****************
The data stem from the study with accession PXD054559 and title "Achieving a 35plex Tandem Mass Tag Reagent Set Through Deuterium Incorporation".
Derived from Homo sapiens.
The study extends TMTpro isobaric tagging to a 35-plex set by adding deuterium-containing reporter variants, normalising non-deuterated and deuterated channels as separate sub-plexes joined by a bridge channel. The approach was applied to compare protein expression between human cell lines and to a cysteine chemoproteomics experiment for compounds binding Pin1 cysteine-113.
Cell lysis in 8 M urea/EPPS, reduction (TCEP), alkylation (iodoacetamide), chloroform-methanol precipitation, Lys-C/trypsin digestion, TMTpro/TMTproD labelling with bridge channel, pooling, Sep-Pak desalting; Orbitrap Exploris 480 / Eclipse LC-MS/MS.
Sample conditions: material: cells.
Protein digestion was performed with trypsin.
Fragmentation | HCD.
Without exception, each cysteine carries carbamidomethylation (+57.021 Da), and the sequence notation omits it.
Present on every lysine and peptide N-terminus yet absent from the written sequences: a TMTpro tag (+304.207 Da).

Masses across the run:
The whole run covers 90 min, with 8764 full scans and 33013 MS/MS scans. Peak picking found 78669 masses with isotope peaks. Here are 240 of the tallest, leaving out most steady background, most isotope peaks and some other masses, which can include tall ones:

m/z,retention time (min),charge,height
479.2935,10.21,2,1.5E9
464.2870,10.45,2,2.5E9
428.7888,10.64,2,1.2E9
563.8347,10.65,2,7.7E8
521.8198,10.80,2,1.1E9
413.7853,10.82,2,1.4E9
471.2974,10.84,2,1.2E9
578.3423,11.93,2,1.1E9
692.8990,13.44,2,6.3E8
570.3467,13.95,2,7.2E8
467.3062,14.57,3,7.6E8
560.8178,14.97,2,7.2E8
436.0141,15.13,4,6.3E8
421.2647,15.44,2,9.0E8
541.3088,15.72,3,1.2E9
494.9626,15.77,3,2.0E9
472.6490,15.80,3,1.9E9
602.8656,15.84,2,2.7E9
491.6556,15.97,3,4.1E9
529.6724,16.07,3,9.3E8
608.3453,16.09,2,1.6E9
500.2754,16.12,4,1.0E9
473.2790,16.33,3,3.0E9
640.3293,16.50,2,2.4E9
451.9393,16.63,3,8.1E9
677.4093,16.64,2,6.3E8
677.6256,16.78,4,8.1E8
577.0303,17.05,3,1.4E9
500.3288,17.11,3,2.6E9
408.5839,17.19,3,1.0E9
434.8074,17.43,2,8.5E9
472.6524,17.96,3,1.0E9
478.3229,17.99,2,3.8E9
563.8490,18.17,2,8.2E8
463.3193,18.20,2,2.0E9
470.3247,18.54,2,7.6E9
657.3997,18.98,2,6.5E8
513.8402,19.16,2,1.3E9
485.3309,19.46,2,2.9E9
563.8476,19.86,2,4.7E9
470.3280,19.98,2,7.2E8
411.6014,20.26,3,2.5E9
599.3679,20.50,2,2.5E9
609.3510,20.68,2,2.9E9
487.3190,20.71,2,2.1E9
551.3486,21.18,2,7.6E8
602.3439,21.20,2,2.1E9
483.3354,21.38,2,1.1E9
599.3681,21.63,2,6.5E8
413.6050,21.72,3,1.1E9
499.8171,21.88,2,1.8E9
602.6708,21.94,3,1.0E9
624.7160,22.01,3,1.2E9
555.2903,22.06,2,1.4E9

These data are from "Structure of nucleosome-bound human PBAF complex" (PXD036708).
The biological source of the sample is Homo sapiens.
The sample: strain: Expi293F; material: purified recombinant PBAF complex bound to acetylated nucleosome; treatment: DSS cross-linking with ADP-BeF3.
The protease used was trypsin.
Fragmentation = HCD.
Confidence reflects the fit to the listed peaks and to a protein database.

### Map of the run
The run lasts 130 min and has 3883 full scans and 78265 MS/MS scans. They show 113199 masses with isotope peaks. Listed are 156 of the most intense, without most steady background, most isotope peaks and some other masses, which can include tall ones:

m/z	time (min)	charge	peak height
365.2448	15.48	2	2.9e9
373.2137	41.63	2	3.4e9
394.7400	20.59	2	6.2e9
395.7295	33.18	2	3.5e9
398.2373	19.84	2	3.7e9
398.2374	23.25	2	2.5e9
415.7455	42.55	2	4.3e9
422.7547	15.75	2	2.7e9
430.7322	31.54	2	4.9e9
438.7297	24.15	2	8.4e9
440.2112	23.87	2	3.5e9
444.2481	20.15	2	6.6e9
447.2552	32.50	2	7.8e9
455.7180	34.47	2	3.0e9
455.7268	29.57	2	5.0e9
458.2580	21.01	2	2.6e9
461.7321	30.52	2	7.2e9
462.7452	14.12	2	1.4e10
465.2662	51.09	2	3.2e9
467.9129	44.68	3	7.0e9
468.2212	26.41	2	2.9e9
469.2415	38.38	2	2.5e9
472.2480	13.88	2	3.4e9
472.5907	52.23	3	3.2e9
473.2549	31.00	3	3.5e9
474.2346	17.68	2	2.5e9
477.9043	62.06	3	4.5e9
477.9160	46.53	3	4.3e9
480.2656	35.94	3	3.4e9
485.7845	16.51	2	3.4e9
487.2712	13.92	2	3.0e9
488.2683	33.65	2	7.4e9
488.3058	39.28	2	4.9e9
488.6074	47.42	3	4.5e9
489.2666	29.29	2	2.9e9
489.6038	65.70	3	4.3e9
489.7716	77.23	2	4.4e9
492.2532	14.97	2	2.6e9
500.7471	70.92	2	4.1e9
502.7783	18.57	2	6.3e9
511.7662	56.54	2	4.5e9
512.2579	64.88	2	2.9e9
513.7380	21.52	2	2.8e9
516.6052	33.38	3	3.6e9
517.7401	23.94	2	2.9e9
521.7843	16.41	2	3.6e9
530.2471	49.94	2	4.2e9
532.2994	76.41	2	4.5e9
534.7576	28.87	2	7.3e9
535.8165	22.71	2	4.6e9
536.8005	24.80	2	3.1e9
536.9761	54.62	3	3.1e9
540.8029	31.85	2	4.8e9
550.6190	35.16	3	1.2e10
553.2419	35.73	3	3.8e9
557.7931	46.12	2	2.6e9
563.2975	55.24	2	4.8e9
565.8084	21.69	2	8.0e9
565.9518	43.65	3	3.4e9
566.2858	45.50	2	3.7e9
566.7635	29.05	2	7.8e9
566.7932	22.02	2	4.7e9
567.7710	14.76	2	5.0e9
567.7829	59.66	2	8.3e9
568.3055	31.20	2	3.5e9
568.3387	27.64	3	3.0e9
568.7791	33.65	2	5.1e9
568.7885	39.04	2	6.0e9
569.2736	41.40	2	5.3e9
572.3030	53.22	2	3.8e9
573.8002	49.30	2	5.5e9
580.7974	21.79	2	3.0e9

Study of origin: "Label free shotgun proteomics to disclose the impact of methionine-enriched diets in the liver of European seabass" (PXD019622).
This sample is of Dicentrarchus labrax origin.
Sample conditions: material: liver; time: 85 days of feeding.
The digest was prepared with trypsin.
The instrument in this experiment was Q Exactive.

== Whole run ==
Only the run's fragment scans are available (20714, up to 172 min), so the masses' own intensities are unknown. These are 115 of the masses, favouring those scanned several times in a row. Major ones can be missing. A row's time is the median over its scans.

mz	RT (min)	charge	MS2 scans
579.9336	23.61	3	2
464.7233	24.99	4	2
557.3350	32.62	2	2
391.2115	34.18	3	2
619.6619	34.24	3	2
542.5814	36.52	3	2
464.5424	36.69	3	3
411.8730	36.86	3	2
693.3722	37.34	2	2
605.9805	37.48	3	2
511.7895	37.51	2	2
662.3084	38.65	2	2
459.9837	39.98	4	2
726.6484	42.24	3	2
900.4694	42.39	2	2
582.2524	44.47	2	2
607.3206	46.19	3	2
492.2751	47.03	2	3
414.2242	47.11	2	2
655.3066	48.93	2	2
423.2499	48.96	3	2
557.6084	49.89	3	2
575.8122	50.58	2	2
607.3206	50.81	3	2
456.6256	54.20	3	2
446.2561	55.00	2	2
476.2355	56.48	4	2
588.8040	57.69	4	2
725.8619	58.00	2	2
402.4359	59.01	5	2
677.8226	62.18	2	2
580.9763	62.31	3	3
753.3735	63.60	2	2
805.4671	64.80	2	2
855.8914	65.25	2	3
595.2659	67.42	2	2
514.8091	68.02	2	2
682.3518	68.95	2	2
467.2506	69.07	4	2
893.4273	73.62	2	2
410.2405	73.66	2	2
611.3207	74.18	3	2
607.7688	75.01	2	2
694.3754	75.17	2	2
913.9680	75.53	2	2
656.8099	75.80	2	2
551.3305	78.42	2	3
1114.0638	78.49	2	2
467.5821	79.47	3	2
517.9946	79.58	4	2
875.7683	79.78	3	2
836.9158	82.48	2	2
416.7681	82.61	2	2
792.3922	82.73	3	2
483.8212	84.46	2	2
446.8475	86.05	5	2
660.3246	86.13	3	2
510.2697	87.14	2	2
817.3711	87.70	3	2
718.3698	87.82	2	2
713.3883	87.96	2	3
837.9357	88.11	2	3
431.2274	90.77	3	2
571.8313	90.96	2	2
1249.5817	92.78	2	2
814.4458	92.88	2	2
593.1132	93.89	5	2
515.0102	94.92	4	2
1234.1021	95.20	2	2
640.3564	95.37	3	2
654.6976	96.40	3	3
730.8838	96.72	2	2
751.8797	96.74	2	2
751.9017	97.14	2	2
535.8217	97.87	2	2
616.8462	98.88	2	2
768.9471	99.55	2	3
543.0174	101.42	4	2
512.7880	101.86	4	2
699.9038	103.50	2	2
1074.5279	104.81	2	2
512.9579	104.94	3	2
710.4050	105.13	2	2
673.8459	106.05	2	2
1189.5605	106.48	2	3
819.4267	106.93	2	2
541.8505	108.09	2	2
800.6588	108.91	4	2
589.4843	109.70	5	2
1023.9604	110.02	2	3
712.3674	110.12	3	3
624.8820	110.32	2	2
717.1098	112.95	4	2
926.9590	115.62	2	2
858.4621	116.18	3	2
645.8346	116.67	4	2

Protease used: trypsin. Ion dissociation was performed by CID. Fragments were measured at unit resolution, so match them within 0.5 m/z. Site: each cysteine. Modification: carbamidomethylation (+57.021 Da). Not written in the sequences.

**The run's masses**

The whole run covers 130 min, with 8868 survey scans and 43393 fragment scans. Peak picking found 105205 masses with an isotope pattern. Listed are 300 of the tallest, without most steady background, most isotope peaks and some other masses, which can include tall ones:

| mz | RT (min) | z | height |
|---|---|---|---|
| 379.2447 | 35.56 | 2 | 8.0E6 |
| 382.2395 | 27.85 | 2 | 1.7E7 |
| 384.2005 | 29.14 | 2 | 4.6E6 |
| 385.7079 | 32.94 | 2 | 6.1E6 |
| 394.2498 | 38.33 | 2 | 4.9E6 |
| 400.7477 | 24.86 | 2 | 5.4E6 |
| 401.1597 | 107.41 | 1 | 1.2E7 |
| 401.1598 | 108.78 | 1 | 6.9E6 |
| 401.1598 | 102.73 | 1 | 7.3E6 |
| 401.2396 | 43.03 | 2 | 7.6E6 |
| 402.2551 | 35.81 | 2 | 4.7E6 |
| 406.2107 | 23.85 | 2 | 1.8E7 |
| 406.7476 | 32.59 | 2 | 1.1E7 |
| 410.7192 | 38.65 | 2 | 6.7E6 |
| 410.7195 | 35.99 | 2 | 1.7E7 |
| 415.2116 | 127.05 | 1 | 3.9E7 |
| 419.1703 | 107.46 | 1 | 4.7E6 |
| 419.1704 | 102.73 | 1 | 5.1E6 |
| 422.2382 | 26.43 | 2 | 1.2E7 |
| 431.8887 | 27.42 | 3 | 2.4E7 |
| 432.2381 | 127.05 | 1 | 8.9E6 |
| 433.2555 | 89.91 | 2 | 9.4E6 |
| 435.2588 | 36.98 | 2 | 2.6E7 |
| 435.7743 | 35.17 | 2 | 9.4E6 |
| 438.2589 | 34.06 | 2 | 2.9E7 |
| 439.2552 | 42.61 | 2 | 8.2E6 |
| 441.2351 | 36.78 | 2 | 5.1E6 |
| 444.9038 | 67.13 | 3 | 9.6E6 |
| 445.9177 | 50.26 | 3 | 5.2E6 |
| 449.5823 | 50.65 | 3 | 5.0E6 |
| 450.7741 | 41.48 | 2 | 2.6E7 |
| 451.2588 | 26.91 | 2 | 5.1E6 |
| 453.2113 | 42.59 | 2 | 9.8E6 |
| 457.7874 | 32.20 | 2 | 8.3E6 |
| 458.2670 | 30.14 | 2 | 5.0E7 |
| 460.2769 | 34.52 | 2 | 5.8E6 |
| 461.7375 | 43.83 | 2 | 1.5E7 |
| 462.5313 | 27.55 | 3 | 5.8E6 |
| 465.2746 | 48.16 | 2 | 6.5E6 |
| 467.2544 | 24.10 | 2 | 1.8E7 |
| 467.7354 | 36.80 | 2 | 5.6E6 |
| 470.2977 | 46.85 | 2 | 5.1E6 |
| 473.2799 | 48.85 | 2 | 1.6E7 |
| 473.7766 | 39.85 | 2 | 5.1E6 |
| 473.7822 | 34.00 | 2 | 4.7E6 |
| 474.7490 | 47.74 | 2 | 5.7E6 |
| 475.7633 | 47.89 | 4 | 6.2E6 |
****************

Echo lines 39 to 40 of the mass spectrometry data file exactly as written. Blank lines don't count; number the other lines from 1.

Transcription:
677.6256,16.78,4,8.1E8
577.0303,17.05,3,1.4E9